Malawi and other countries in the Southern African Development Community (Sadc) economic bloc are set to have a harmonised accounting course and certificate, according to the Institute of Chartered Accountants in Malawi (Icam).
But while Icam has described the move as a milestone that will help countries in the region to export labour, the time frame—as to when the already set plan will come into fruition—has not yet been indicated.
Icam president, Henry Chowawa, confirmed this in an interview.
“One of the objectives of the group is to facilitate the free movement of professionals across borders, and the accountancy profession has taken a leading role. As part of this initiative, there is a Mutual Recognition Agreement (MRA) for Professional Accountancy Organisations (PAO) that has already been drafted. This will make it easier for accountants to work within the region,” he said.
He further said Icam is a member of the International Federation of Accountants as well as Pan African Federation of Accountants (Pafa) and that they work hand in hand with the Institute of Chartered Accountants in England and Wales.
“Icam constructively takes part in pre-budget consultations. We make that our distinguished mandate as we help in advising the government on measures that could lead to financial and economic independence,” Chowawa said.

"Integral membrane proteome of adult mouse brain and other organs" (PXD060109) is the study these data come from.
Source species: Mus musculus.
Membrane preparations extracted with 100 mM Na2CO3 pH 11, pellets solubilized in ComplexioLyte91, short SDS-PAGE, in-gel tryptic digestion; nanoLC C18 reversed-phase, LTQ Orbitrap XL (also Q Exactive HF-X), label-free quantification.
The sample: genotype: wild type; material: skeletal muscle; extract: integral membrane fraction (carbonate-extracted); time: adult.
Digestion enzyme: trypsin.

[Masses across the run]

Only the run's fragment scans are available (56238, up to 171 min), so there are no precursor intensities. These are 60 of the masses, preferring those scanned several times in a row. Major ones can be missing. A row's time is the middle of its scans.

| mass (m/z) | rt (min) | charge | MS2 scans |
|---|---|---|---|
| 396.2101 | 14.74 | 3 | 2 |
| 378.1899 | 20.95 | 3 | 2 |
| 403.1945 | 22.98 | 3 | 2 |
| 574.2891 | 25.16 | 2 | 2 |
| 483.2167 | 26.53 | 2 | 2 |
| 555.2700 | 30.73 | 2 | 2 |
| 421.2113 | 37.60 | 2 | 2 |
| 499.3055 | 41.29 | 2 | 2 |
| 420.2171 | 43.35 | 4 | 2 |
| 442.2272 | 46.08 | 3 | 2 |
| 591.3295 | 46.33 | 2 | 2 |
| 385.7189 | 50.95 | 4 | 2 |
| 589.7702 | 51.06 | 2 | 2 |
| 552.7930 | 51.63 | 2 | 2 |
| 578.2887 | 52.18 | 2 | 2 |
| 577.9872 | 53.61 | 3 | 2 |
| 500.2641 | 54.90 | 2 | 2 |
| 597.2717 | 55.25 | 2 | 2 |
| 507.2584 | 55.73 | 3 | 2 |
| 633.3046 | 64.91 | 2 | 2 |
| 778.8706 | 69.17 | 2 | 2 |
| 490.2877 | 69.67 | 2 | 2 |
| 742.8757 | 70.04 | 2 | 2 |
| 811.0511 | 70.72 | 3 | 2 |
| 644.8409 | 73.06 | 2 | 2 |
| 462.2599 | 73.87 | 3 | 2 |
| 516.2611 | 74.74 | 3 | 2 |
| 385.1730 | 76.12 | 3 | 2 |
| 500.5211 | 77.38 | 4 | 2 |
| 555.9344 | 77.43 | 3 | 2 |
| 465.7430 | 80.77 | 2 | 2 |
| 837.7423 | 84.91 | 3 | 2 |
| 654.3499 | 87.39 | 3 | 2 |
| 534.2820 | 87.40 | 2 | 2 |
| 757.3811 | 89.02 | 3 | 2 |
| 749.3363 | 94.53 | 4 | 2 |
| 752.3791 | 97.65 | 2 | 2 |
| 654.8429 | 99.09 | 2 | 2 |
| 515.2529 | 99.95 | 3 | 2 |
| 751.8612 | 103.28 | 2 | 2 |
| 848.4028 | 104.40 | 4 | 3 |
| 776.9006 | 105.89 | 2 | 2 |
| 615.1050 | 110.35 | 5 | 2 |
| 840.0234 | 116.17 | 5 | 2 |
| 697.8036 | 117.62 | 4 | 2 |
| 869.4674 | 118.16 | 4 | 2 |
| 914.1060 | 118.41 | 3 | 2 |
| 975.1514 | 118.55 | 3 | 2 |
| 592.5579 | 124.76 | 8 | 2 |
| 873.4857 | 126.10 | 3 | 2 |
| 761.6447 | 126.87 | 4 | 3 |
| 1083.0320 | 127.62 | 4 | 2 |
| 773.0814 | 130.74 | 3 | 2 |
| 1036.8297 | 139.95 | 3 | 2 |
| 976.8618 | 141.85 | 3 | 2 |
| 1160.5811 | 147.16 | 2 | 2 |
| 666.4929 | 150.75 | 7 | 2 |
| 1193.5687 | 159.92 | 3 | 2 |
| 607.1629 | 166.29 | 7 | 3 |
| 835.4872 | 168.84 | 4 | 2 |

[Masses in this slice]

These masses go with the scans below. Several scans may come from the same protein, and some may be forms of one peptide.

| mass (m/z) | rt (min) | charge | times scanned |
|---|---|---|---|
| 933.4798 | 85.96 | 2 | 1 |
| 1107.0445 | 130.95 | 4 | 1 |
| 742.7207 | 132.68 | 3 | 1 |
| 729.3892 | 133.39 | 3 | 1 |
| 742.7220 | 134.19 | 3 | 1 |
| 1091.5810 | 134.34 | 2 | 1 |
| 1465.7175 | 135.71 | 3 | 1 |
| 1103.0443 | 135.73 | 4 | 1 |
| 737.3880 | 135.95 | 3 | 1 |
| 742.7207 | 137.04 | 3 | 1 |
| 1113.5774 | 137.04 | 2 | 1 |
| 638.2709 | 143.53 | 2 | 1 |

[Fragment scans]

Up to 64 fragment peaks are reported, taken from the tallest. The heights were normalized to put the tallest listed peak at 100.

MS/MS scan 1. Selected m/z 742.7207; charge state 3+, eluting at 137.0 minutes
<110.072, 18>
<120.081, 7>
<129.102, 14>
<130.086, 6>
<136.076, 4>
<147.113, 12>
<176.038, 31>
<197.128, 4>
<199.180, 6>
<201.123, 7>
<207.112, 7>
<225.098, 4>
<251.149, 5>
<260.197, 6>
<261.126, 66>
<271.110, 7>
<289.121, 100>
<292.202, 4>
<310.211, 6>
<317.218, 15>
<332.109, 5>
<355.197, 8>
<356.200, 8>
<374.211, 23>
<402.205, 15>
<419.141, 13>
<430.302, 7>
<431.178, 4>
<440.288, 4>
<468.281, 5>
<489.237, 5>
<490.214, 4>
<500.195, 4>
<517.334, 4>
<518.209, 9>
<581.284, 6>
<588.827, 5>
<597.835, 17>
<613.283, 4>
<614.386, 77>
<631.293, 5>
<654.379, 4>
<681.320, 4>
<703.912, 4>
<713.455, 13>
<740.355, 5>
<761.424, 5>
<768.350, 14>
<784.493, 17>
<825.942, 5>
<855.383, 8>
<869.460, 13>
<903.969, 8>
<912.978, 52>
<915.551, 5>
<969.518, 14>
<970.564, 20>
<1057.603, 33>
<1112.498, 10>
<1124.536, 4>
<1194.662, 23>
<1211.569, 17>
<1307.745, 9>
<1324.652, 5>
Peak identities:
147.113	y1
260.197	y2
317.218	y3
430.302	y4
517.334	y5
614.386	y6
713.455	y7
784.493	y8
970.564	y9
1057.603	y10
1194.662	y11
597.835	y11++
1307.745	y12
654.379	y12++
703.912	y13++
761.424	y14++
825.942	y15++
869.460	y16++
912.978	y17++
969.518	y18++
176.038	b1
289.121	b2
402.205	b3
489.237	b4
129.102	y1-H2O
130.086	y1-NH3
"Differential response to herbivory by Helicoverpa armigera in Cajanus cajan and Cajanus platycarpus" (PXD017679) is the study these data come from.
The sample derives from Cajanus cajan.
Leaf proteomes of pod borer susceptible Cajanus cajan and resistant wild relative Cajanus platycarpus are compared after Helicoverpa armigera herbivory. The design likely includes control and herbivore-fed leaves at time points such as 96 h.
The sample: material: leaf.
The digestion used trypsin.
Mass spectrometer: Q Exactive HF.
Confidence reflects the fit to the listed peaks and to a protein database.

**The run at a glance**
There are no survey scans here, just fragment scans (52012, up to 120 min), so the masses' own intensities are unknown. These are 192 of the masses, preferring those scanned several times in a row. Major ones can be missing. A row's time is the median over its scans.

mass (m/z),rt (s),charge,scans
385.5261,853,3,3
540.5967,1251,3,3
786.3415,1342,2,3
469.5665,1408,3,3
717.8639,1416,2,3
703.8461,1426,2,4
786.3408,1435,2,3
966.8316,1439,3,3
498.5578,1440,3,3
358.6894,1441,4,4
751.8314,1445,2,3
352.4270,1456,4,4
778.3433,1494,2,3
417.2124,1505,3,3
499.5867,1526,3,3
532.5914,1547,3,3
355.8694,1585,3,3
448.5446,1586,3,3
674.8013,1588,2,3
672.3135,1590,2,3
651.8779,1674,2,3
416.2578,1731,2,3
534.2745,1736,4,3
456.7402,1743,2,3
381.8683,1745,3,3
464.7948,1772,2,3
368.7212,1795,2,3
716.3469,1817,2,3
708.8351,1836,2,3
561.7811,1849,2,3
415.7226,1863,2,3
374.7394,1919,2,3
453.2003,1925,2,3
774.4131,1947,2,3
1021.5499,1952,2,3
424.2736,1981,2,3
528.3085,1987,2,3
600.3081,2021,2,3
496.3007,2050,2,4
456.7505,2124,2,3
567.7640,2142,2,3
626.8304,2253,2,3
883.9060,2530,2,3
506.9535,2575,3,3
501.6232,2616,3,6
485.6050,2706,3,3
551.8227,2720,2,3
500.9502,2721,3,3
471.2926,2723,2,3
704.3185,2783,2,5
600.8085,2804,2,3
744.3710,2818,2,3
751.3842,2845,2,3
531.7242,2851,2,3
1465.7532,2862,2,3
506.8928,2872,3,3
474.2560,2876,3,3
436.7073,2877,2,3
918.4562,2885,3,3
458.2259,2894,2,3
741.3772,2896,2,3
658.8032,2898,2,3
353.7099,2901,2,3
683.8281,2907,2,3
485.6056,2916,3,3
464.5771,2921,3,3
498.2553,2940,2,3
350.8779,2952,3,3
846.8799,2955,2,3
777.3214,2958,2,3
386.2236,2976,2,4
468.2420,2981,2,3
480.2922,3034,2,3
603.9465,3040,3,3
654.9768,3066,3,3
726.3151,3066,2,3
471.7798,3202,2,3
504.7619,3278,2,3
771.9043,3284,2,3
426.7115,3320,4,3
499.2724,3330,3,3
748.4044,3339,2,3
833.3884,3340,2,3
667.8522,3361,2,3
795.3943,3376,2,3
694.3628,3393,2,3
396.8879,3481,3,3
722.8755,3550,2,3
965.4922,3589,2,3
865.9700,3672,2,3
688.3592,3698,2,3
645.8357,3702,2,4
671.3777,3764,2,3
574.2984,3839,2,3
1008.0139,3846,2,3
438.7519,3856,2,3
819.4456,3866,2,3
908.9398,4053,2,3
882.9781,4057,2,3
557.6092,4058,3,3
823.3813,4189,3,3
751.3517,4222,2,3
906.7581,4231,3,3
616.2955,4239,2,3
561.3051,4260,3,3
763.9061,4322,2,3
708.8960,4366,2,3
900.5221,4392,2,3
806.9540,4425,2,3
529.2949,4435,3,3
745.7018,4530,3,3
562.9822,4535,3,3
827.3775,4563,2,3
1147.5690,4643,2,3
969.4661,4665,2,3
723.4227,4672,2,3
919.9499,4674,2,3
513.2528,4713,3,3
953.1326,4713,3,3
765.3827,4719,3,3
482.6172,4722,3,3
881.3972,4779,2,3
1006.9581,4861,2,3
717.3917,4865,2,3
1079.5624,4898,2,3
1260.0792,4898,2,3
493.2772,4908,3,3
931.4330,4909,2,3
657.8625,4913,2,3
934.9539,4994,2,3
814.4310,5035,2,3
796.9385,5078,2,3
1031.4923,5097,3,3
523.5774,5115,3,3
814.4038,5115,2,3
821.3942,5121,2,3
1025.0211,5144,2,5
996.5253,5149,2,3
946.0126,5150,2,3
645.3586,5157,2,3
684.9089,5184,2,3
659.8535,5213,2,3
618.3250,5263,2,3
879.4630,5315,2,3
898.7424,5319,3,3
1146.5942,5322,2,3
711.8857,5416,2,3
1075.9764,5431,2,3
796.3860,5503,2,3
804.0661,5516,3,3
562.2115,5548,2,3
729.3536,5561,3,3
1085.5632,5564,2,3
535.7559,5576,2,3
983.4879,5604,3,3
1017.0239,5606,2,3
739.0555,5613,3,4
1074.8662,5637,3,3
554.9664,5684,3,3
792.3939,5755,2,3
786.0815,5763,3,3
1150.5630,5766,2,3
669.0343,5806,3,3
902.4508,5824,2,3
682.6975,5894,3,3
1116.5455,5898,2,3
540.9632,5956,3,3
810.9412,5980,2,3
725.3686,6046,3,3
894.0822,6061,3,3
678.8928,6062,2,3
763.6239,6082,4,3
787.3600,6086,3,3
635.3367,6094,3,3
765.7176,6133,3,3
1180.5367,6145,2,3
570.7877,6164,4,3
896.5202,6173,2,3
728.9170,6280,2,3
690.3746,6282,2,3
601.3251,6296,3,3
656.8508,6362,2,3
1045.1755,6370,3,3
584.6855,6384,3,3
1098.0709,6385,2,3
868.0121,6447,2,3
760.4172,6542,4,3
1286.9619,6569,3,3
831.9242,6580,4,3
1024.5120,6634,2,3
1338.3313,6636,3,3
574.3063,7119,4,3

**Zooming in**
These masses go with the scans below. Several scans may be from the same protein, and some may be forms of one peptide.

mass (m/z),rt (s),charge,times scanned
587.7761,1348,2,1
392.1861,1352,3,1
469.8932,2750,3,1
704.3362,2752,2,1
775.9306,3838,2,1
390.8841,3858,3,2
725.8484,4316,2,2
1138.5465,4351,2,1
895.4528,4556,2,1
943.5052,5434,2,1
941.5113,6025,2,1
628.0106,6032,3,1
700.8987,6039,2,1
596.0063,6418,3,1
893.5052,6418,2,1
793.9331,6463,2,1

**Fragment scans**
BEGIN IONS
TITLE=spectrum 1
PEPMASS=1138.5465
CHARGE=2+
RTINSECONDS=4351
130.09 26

He said as it stands, accountants from Malawi and other countries fail to export accounting professionals to each other’s country as is the case in other countries outside Africa.
“Accountants, especially from Malawi and the whole Sadc region, despite how they are trained, face hurdles to compete on the international market with regards to job opportunities because their courses or certificates are not harmonised,” he said.
He said Malawi cannot afford to be left behind in financial and economic management, hence the idea to join forces with other countries.
“We want to say that right resources should also be channelled to right departments. Malawi can also save on resources if qualified accountants are employed in public and private sectors,” Chowawa said.
Icam thinks the milestone attained in training accountants to the chartered level entails, therefore, that Malawi will be able to save those resources, thus eventually stabilising the local currency.
Radom interviews with financial and economic experts from private and public offices found that the move is meant to deal with corruption and in the process promoting social economic development.